SNN (ScrollingNetworkNews) ✿ ✿ Our Mel and Sydney returned to their nesting box with plenty of bonding occurring..but after 2.5 months of Sydney in the box from Dec 2013 to mid Feb 2014, the lack of prey gifts from Mel ( perhaps due to the severe and historic drought underway in California)and they have forgone the nesting process this year as many other raptors ✿ Compared to other owls of similar size, the Barn Owl has a much higher metabolic rate, requiring relatively more food. Pound for pound, Barn Owls consume more rodents – often regarded as pests by humans – than possibly any other creature. ✿ We remind viewers that sometimes owlets may not survive - the parents will dispose of things in "The Owl Way" -viewer discretion is advised, this is nature and the "Owl way". ✿ ~ ✿ “Animals, like us, are living souls. They are not things. They are not objects. Neither are they human. Yet they mourn. They love. They dance. They suffer. They know the peaks and chasms of being.” ― Gary Kowalski, The Souls of Animals ✿ Each species is a masterpiece, a creation assembled with extreme care and genius." ~ E.O. Wilson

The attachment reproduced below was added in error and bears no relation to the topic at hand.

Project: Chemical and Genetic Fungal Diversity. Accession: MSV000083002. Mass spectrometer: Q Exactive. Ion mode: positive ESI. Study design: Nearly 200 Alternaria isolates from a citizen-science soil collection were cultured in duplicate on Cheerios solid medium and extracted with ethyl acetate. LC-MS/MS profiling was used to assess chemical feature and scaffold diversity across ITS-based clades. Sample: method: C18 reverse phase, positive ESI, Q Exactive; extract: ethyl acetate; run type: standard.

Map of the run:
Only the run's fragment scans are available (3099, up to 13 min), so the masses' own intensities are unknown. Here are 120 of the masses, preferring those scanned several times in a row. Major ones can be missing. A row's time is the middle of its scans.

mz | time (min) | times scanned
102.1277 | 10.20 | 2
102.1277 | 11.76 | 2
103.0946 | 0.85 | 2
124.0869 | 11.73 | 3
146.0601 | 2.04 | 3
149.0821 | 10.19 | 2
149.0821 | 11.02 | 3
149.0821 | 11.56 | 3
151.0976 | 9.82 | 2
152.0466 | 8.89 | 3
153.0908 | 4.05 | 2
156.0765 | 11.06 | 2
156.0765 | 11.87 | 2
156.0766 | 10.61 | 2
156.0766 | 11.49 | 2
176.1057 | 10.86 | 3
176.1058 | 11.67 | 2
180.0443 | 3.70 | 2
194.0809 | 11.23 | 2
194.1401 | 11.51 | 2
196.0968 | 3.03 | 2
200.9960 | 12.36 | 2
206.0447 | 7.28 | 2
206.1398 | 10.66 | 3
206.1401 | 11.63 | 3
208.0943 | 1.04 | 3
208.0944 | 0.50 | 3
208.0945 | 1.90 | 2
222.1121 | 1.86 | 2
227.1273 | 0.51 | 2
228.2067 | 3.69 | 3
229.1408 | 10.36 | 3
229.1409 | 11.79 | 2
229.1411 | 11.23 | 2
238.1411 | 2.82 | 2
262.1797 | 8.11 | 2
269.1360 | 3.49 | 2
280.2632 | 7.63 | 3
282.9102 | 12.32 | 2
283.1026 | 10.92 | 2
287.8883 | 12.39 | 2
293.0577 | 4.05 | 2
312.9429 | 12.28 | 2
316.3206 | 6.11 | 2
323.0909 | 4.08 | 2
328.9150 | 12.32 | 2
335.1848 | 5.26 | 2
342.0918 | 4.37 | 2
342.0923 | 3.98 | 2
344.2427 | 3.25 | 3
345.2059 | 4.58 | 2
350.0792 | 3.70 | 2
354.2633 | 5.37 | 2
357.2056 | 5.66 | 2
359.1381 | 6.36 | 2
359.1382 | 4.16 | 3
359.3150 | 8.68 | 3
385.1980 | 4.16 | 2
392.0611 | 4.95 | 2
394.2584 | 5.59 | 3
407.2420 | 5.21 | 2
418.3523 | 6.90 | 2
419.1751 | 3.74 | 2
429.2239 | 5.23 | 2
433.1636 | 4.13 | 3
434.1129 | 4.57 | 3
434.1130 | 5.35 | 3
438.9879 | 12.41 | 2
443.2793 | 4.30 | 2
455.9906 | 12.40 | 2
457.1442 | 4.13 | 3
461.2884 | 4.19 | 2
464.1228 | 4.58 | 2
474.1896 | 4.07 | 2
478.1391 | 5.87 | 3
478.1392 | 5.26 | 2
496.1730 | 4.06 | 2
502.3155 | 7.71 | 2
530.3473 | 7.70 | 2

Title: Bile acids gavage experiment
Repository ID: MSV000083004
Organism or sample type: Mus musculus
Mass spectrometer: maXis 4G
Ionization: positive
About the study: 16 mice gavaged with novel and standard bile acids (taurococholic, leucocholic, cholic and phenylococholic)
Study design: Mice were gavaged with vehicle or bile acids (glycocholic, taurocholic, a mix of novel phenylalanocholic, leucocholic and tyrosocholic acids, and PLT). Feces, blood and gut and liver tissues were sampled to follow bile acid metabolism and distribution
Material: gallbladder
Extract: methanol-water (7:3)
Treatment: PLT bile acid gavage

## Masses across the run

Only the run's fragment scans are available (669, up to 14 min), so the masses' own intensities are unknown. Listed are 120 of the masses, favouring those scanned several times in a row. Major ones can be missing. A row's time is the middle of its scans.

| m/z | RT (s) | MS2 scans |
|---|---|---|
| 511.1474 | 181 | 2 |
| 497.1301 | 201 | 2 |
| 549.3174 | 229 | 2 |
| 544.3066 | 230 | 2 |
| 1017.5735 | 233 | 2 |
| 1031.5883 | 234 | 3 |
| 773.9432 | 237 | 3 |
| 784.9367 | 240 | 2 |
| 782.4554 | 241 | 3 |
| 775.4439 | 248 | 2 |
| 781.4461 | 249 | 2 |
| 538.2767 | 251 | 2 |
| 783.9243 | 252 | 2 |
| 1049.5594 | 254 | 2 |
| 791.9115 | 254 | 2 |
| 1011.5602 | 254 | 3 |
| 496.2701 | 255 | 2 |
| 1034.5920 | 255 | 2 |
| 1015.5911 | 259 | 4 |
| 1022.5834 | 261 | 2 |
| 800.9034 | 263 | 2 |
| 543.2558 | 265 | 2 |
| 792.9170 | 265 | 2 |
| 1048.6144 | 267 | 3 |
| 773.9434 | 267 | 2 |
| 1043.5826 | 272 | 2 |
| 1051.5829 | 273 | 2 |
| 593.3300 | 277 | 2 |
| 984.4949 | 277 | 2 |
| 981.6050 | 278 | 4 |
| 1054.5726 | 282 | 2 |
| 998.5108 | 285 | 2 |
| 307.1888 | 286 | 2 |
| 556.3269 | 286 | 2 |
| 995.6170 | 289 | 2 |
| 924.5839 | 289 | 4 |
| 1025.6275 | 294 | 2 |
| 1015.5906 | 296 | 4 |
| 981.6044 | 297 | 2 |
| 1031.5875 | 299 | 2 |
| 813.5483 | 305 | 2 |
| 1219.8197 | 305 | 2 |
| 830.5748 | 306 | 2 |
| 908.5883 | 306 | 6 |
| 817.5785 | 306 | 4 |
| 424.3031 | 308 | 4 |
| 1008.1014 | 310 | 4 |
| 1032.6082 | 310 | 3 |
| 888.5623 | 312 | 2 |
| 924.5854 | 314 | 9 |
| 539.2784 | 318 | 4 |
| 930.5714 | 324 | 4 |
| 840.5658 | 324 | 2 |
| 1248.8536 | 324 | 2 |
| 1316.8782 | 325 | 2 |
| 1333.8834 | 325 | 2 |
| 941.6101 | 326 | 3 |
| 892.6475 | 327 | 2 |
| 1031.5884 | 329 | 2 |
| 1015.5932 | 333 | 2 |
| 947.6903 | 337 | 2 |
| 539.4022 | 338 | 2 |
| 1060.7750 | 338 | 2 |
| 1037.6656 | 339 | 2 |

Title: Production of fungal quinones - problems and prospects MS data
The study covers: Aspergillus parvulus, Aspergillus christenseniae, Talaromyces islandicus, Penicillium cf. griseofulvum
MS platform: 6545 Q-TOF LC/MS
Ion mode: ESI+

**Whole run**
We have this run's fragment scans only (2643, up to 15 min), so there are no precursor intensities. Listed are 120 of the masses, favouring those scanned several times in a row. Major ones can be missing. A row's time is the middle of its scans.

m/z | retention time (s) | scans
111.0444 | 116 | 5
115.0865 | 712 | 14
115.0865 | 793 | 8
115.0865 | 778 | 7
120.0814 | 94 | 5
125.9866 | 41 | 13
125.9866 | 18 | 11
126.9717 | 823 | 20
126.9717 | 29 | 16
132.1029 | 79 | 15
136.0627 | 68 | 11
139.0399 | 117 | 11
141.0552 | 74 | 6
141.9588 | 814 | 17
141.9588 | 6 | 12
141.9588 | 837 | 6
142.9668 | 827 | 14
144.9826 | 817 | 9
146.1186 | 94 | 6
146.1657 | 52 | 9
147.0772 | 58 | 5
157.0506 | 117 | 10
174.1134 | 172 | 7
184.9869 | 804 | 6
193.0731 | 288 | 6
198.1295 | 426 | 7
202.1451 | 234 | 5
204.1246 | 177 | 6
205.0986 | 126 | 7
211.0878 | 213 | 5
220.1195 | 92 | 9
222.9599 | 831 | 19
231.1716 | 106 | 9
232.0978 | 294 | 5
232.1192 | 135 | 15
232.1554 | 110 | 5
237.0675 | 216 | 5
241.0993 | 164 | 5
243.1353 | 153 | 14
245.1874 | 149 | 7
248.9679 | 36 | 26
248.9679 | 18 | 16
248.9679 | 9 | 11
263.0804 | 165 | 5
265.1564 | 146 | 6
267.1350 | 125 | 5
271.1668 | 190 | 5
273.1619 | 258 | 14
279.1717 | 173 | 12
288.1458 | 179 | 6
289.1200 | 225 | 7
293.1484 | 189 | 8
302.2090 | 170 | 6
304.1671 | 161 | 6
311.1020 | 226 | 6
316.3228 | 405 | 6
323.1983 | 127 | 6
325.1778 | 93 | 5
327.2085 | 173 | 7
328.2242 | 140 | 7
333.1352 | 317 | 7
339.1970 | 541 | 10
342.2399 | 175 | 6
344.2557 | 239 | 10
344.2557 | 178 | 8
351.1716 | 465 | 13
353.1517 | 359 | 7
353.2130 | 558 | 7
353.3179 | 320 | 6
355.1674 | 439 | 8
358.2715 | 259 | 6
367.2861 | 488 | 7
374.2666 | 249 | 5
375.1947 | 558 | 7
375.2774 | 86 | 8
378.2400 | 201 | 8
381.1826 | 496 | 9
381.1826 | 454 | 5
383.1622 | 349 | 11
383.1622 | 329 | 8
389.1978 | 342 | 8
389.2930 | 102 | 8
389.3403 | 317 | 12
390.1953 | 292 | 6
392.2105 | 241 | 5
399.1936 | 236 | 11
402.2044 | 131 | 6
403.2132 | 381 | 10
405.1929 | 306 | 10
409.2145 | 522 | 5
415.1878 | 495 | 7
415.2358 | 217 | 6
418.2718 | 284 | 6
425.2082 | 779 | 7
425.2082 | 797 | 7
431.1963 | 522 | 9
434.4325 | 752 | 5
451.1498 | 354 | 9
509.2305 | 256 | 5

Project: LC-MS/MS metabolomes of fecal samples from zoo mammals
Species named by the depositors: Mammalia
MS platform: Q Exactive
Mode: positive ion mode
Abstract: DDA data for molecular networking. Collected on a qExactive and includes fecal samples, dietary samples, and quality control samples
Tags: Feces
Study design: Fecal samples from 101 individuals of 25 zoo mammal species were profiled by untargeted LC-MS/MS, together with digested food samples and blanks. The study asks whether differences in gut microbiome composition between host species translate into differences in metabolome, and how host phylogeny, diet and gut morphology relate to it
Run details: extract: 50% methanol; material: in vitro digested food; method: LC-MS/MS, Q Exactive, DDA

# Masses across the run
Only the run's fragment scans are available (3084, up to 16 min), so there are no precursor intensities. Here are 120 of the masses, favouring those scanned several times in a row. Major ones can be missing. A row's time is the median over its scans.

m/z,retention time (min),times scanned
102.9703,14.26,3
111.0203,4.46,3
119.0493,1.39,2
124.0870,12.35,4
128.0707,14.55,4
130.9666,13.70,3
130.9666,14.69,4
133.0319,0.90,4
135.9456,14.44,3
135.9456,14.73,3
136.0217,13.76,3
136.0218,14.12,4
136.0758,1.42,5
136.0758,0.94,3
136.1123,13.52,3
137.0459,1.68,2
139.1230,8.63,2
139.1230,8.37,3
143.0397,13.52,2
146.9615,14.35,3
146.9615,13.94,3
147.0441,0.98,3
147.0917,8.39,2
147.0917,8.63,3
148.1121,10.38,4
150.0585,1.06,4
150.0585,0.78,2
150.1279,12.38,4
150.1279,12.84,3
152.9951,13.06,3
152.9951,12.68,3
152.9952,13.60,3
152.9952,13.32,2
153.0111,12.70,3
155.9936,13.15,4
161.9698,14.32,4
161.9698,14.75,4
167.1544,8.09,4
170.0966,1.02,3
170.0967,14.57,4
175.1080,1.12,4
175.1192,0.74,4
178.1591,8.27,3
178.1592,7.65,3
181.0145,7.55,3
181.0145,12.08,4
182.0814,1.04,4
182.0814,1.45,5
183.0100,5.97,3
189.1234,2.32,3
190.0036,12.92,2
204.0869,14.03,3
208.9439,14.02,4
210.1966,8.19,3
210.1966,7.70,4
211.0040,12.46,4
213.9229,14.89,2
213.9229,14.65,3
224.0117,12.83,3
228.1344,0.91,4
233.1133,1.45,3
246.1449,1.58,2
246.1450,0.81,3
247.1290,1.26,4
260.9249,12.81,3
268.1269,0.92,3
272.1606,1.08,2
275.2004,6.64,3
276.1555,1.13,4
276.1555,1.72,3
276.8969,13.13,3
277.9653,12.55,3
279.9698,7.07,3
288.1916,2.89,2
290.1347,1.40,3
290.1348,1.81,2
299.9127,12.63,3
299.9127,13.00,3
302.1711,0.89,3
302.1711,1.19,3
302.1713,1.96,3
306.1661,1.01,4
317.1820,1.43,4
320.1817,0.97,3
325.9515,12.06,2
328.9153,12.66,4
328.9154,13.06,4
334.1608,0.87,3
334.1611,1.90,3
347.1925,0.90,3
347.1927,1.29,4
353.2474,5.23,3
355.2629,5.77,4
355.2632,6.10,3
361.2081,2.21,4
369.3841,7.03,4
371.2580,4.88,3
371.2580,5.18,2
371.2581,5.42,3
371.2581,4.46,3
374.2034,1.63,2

Friday, July 20, 2012

In a flap: The astonishing moment THREE birds of prey were pictured in garden box

Not surprisingly these unusual neighbors get a little flighty with each every so often.

Being three different species of birds they are very territorial, but incredibly they have set up home within a metre of each other.

A trio of boxes, fitted to a pole in Ashurst, West Sussex have been occupied by barn owls, kestrels, tawny owls and now Stock doves. At one point the boxes housed the three predatory birds - the barn owls, the kestrels and the tawny owls - but a pair of stock doves have now replaced the tawny owls which fledged from the basement nest of the pole. Normally these birds would avoid each other like the plague, so I think it’s pretty much unprecedented to have them in one nesting box.

'They all hate each other and I’m worried what will happen if they all come back again next year.
'But it just points to the lack of natural nesting sites there is for birds at the moment, like trees and hollows.'
The pole, with attached bird nests, was one of a number that were installed in the 1990s thanks to funding support from the Environment Agency.